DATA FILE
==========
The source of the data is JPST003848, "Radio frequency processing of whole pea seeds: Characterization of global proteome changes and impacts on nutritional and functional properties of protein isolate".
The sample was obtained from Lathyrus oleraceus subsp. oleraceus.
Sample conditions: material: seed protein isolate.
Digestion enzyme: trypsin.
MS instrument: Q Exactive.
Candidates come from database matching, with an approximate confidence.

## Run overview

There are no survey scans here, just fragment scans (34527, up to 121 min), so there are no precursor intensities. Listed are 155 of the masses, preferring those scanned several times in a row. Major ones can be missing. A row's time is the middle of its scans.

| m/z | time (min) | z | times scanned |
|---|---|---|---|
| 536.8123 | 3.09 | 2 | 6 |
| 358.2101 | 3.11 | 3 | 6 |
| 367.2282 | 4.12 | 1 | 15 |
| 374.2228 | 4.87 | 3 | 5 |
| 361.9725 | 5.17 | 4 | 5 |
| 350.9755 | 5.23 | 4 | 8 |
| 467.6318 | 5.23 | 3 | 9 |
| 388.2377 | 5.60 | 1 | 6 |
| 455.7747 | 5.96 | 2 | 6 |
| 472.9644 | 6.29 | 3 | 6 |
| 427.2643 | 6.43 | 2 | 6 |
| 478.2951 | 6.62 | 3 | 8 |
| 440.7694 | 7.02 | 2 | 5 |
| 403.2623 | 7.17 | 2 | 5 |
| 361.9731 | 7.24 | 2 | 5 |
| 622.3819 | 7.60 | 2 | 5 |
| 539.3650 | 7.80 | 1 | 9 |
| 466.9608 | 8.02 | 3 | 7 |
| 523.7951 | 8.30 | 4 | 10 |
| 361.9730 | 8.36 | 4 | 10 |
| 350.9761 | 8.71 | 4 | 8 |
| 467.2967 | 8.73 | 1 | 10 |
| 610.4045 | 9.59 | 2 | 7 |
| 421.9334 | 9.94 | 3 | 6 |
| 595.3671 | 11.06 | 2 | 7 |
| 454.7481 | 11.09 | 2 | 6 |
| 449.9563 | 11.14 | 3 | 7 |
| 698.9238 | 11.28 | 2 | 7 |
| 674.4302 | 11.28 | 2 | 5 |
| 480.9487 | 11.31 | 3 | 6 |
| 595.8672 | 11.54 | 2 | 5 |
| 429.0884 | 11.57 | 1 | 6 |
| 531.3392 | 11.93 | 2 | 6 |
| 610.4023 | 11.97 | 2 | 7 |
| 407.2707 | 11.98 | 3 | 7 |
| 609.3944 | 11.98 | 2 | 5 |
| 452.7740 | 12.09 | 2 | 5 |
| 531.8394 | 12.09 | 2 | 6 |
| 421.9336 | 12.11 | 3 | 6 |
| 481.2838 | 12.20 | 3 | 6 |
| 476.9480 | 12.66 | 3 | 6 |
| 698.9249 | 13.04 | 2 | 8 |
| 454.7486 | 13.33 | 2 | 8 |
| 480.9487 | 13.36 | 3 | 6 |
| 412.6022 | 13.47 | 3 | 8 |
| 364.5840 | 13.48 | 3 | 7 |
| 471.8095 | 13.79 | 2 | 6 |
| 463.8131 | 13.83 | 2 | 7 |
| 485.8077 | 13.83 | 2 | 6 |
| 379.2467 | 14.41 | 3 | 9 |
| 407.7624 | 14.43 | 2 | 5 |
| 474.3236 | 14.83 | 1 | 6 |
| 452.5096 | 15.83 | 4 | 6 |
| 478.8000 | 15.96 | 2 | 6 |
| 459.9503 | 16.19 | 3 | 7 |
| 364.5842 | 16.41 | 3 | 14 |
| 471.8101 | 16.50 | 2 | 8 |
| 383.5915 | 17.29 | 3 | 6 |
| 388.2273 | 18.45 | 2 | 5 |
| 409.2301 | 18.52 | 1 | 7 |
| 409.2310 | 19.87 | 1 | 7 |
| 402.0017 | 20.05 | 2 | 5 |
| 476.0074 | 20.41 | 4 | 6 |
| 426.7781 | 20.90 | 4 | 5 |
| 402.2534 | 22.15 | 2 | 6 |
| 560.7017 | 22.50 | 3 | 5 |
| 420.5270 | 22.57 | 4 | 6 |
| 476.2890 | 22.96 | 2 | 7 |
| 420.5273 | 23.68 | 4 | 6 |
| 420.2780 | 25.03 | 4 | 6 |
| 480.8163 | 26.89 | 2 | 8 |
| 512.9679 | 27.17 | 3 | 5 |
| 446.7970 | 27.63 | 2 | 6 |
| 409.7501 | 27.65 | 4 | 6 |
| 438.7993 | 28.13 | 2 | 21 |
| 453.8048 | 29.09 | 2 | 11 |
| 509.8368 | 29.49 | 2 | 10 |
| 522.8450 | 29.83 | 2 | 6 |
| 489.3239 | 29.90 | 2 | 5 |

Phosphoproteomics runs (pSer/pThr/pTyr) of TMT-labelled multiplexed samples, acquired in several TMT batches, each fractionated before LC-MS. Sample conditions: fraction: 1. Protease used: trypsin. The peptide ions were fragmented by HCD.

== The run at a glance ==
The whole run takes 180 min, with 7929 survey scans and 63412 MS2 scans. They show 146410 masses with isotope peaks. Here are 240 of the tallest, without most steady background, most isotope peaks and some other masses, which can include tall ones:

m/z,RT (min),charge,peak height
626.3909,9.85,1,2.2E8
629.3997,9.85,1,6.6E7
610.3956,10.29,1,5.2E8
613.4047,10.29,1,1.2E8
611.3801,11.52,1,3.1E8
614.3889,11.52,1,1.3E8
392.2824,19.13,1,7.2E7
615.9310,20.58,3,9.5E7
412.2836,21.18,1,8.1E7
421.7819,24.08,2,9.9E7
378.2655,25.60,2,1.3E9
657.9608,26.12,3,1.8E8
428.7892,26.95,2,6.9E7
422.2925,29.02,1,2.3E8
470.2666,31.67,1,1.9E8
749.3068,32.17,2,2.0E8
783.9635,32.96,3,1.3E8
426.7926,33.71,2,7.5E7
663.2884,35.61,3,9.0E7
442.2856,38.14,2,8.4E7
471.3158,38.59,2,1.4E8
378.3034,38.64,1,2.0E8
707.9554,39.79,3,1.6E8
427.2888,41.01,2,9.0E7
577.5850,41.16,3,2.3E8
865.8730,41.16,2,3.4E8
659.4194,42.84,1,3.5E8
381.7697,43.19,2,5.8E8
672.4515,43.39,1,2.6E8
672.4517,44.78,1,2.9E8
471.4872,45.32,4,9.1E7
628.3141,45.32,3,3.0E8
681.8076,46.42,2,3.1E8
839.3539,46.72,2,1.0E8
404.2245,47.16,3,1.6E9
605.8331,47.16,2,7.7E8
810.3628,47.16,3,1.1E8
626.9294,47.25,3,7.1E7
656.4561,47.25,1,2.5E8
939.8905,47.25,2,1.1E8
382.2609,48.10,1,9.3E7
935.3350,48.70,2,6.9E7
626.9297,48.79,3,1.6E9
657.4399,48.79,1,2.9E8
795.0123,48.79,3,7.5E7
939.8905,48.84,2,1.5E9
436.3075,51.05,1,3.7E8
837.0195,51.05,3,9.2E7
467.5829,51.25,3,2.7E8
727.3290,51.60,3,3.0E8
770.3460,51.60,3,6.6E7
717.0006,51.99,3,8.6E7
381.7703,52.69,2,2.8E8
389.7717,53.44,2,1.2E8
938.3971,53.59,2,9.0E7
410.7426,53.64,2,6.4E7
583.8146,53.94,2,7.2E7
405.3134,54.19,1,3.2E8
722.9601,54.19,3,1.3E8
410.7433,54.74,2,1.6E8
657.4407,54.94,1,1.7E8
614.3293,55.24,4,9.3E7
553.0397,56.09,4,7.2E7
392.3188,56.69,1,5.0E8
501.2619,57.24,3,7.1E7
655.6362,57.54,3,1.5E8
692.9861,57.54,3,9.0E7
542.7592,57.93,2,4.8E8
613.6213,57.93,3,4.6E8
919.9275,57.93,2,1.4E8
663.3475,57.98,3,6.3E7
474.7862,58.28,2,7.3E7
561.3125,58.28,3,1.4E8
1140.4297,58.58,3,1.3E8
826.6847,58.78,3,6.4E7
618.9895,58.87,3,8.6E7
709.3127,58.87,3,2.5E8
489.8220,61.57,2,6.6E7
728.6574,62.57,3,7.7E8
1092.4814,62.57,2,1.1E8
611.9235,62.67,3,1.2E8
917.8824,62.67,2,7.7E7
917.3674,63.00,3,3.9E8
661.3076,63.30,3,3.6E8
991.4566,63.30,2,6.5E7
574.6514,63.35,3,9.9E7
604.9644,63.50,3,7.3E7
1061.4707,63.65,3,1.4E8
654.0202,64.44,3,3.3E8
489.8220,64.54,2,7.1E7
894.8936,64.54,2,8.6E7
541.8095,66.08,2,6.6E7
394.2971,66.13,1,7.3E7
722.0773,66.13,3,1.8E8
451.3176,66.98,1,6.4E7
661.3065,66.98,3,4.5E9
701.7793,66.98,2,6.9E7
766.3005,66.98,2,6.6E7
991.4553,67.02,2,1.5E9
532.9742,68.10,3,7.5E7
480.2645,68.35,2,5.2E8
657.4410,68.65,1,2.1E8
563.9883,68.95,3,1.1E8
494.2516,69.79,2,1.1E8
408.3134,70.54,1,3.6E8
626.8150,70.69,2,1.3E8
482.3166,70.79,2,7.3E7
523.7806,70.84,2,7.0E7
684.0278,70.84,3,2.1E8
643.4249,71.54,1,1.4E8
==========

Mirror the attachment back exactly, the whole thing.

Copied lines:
The source of the data is JPST003848, "Radio frequency processing of whole pea seeds: Characterization of global proteome changes and impacts on nutritional and functional properties of protein isolate".
The sample was obtained from Lathyrus oleraceus subsp. oleraceus.
Sample conditions: material: seed protein isolate.
Digestion enzyme: trypsin.
MS instrument: Q Exactive.
Candidates come from database matching, with an approximate confidence.

## Run overview

There are no survey scans here, just fragment scans (34527, up to 121 min), so there are no precursor intensities. Listed are 155 of the masses, preferring those scanned several times in a row. Major ones can be missing. A row's time is the middle of its scans.

| m/z | time (min) | z | times scanned |
|---|---|---|---|
| 536.8123 | 3.09 | 2 | 6 |
| 358.2101 | 3.11 | 3 | 6 |
| 367.2282 | 4.12 | 1 | 15 |
| 374.2228 | 4.87 | 3 | 5 |
| 361.9725 | 5.17 | 4 | 5 |
| 350.9755 | 5.23 | 4 | 8 |
| 467.6318 | 5.23 | 3 | 9 |
| 388.2377 | 5.60 | 1 | 6 |
| 455.7747 | 5.96 | 2 | 6 |
| 472.9644 | 6.29 | 3 | 6 |
| 427.2643 | 6.43 | 2 | 6 |
| 478.2951 | 6.62 | 3 | 8 |
| 440.7694 | 7.02 | 2 | 5 |
| 403.2623 | 7.17 | 2 | 5 |
| 361.9731 | 7.24 | 2 | 5 |
| 622.3819 | 7.60 | 2 | 5 |
| 539.3650 | 7.80 | 1 | 9 |
| 466.9608 | 8.02 | 3 | 7 |
| 523.7951 | 8.30 | 4 | 10 |
| 361.9730 | 8.36 | 4 | 10 |
| 350.9761 | 8.71 | 4 | 8 |
| 467.2967 | 8.73 | 1 | 10 |
| 610.4045 | 9.59 | 2 | 7 |
| 421.9334 | 9.94 | 3 | 6 |
| 595.3671 | 11.06 | 2 | 7 |
| 454.7481 | 11.09 | 2 | 6 |
| 449.9563 | 11.14 | 3 | 7 |
| 698.9238 | 11.28 | 2 | 7 |
| 674.4302 | 11.28 | 2 | 5 |
| 480.9487 | 11.31 | 3 | 6 |
| 595.8672 | 11.54 | 2 | 5 |
| 429.0884 | 11.57 | 1 | 6 |
| 531.3392 | 11.93 | 2 | 6 |
| 610.4023 | 11.97 | 2 | 7 |
| 407.2707 | 11.98 | 3 | 7 |
| 609.3944 | 11.98 | 2 | 5 |
| 452.7740 | 12.09 | 2 | 5 |
| 531.8394 | 12.09 | 2 | 6 |
| 421.9336 | 12.11 | 3 | 6 |
| 481.2838 | 12.20 | 3 | 6 |
| 476.9480 | 12.66 | 3 | 6 |
| 698.9249 | 13.04 | 2 | 8 |
| 454.7486 | 13.33 | 2 | 8 |
| 480.9487 | 13.36 | 3 | 6 |
| 412.6022 | 13.47 | 3 | 8 |
| 364.5840 | 13.48 | 3 | 7 |
| 471.8095 | 13.79 | 2 | 6 |
| 463.8131 | 13.83 | 2 | 7 |
| 485.8077 | 13.83 | 2 | 6 |
| 379.2467 | 14.41 | 3 | 9 |
| 407.7624 | 14.43 | 2 | 5 |
| 474.3236 | 14.83 | 1 | 6 |
| 452.5096 | 15.83 | 4 | 6 |
| 478.8000 | 15.96 | 2 | 6 |
| 459.9503 | 16.19 | 3 | 7 |
| 364.5842 | 16.41 | 3 | 14 |
| 471.8101 | 16.50 | 2 | 8 |
| 383.5915 | 17.29 | 3 | 6 |
| 388.2273 | 18.45 | 2 | 5 |
| 409.2301 | 18.52 | 1 | 7 |
| 409.2310 | 19.87 | 1 | 7 |
| 402.0017 | 20.05 | 2 | 5 |
| 476.0074 | 20.41 | 4 | 6 |
| 426.7781 | 20.90 | 4 | 5 |
| 402.2534 | 22.15 | 2 | 6 |
| 560.7017 | 22.50 | 3 | 5 |
| 420.5270 | 22.57 | 4 | 6 |
| 476.2890 | 22.96 | 2 | 7 |
| 420.5273 | 23.68 | 4 | 6 |
| 420.2780 | 25.03 | 4 | 6 |
| 480.8163 | 26.89 | 2 | 8 |
| 512.9679 | 27.17 | 3 | 5 |
| 446.7970 | 27.63 | 2 | 6 |
| 409.7501 | 27.65 | 4 | 6 |
| 438.7993 | 28.13 | 2 | 21 |
| 453.8048 | 29.09 | 2 | 11 |
| 509.8368 | 29.49 | 2 | 10 |
| 522.8450 | 29.83 | 2 | 6 |
| 489.3239 | 29.90 | 2 | 5 |

Phosphoproteomics runs (pSer/pThr/pTyr) of TMT-labelled multiplexed samples, acquired in several TMT batches, each fractionated before LC-MS. Sample conditions: fraction: 1. Protease used: trypsin. The peptide ions were fragmented by HCD.

== The run at a glance ==
The whole run takes 180 min, with 7929 survey scans and 63412 MS2 scans. They show 146410 masses with isotope peaks. Here are 240 of the tallest, without most steady background, most isotope peaks and some other masses, which can include tall ones:

m/z,RT (min),charge,peak height
626.3909,9.85,1,2.2E8
629.3997,9.85,1,6.6E7
610.3956,10.29,1,5.2E8
613.4047,10.29,1,1.2E8
611.3801,11.52,1,3.1E8
614.3889,11.52,1,1.3E8
392.2824,19.13,1,7.2E7
615.9310,20.58,3,9.5E7
412.2836,21.18,1,8.1E7
421.7819,24.08,2,9.9E7
378.2655,25.60,2,1.3E9
657.9608,26.12,3,1.8E8
428.7892,26.95,2,6.9E7
422.2925,29.02,1,2.3E8
470.2666,31.67,1,1.9E8
749.3068,32.17,2,2.0E8
783.9635,32.96,3,1.3E8
426.7926,33.71,2,7.5E7
663.2884,35.61,3,9.0E7
442.2856,38.14,2,8.4E7
471.3158,38.59,2,1.4E8
378.3034,38.64,1,2.0E8
707.9554,39.79,3,1.6E8
427.2888,41.01,2,9.0E7
577.5850,41.16,3,2.3E8
865.8730,41.16,2,3.4E8
659.4194,42.84,1,3.5E8
381.7697,43.19,2,5.8E8
672.4515,43.39,1,2.6E8
672.4517,44.78,1,2.9E8
471.4872,45.32,4,9.1E7
628.3141,45.32,3,3.0E8
681.8076,46.42,2,3.1E8
839.3539,46.72,2,1.0E8
404.2245,47.16,3,1.6E9
605.8331,47.16,2,7.7E8
810.3628,47.16,3,1.1E8
626.9294,47.25,3,7.1E7
656.4561,47.25,1,2.5E8
939.8905,47.25,2,1.1E8
382.2609,48.10,1,9.3E7
935.3350,48.70,2,6.9E7
626.9297,48.79,3,1.6E9
657.4399,48.79,1,2.9E8
795.0123,48.79,3,7.5E7
939.8905,48.84,2,1.5E9
436.3075,51.05,1,3.7E8
837.0195,51.05,3,9.2E7
467.5829,51.25,3,2.7E8
727.3290,51.60,3,3.0E8
770.3460,51.60,3,6.6E7
717.0006,51.99,3,8.6E7
381.7703,52.69,2,2.8E8
389.7717,53.44,2,1.2E8
938.3971,53.59,2,9.0E7
410.7426,53.64,2,6.4E7
583.8146,53.94,2,7.2E7
405.3134,54.19,1,3.2E8
722.9601,54.19,3,1.3E8
410.7433,54.74,2,1.6E8
657.4407,54.94,1,1.7E8
614.3293,55.24,4,9.3E7
553.0397,56.09,4,7.2E7
392.3188,56.69,1,5.0E8
501.2619,57.24,3,7.1E7
655.6362,57.54,3,1.5E8
692.9861,57.54,3,9.0E7
542.7592,57.93,2,4.8E8
613.6213,57.93,3,4.6E8
919.9275,57.93,2,1.4E8
663.3475,57.98,3,6.3E7
474.7862,58.28,2,7.3E7
561.3125,58.28,3,1.4E8
1140.4297,58.58,3,1.3E8
826.6847,58.78,3,6.4E7
618.9895,58.87,3,8.6E7
709.3127,58.87,3,2.5E8
489.8220,61.57,2,6.6E7
728.6574,62.57,3,7.7E8
1092.4814,62.57,2,1.1E8
611.9235,62.67,3,1.2E8
917.8824,62.67,2,7.7E7
917.3674,63.00,3,3.9E8
661.3076,63.30,3,3.6E8
991.4566,63.30,2,6.5E7
574.6514,63.35,3,9.9E7
604.9644,63.50,3,7.3E7
1061.4707,63.65,3,1.4E8
654.0202,64.44,3,3.3E8
489.8220,64.54,2,7.1E7
894.8936,64.54,2,8.6E7
541.8095,66.08,2,6.6E7
394.2971,66.13,1,7.3E7
722.0773,66.13,3,1.8E8
451.3176,66.98,1,6.4E7
661.3065,66.98,3,4.5E9
701.7793,66.98,2,6.9E7
766.3005,66.98,2,6.6E7
991.4553,67.02,2,1.5E9
532.9742,68.10,3,7.5E7
480.2645,68.35,2,5.2E8
657.4410,68.65,1,2.1E8
563.9883,68.95,3,1.1E8
494.2516,69.79,2,1.1E8
408.3134,70.54,1,3.6E8
626.8150,70.69,2,1.3E8
482.3166,70.79,2,7.3E7
523.7806,70.84,2,7.0E7
684.0278,70.84,3,2.1E8
643.4249,71.54,1,1.4E8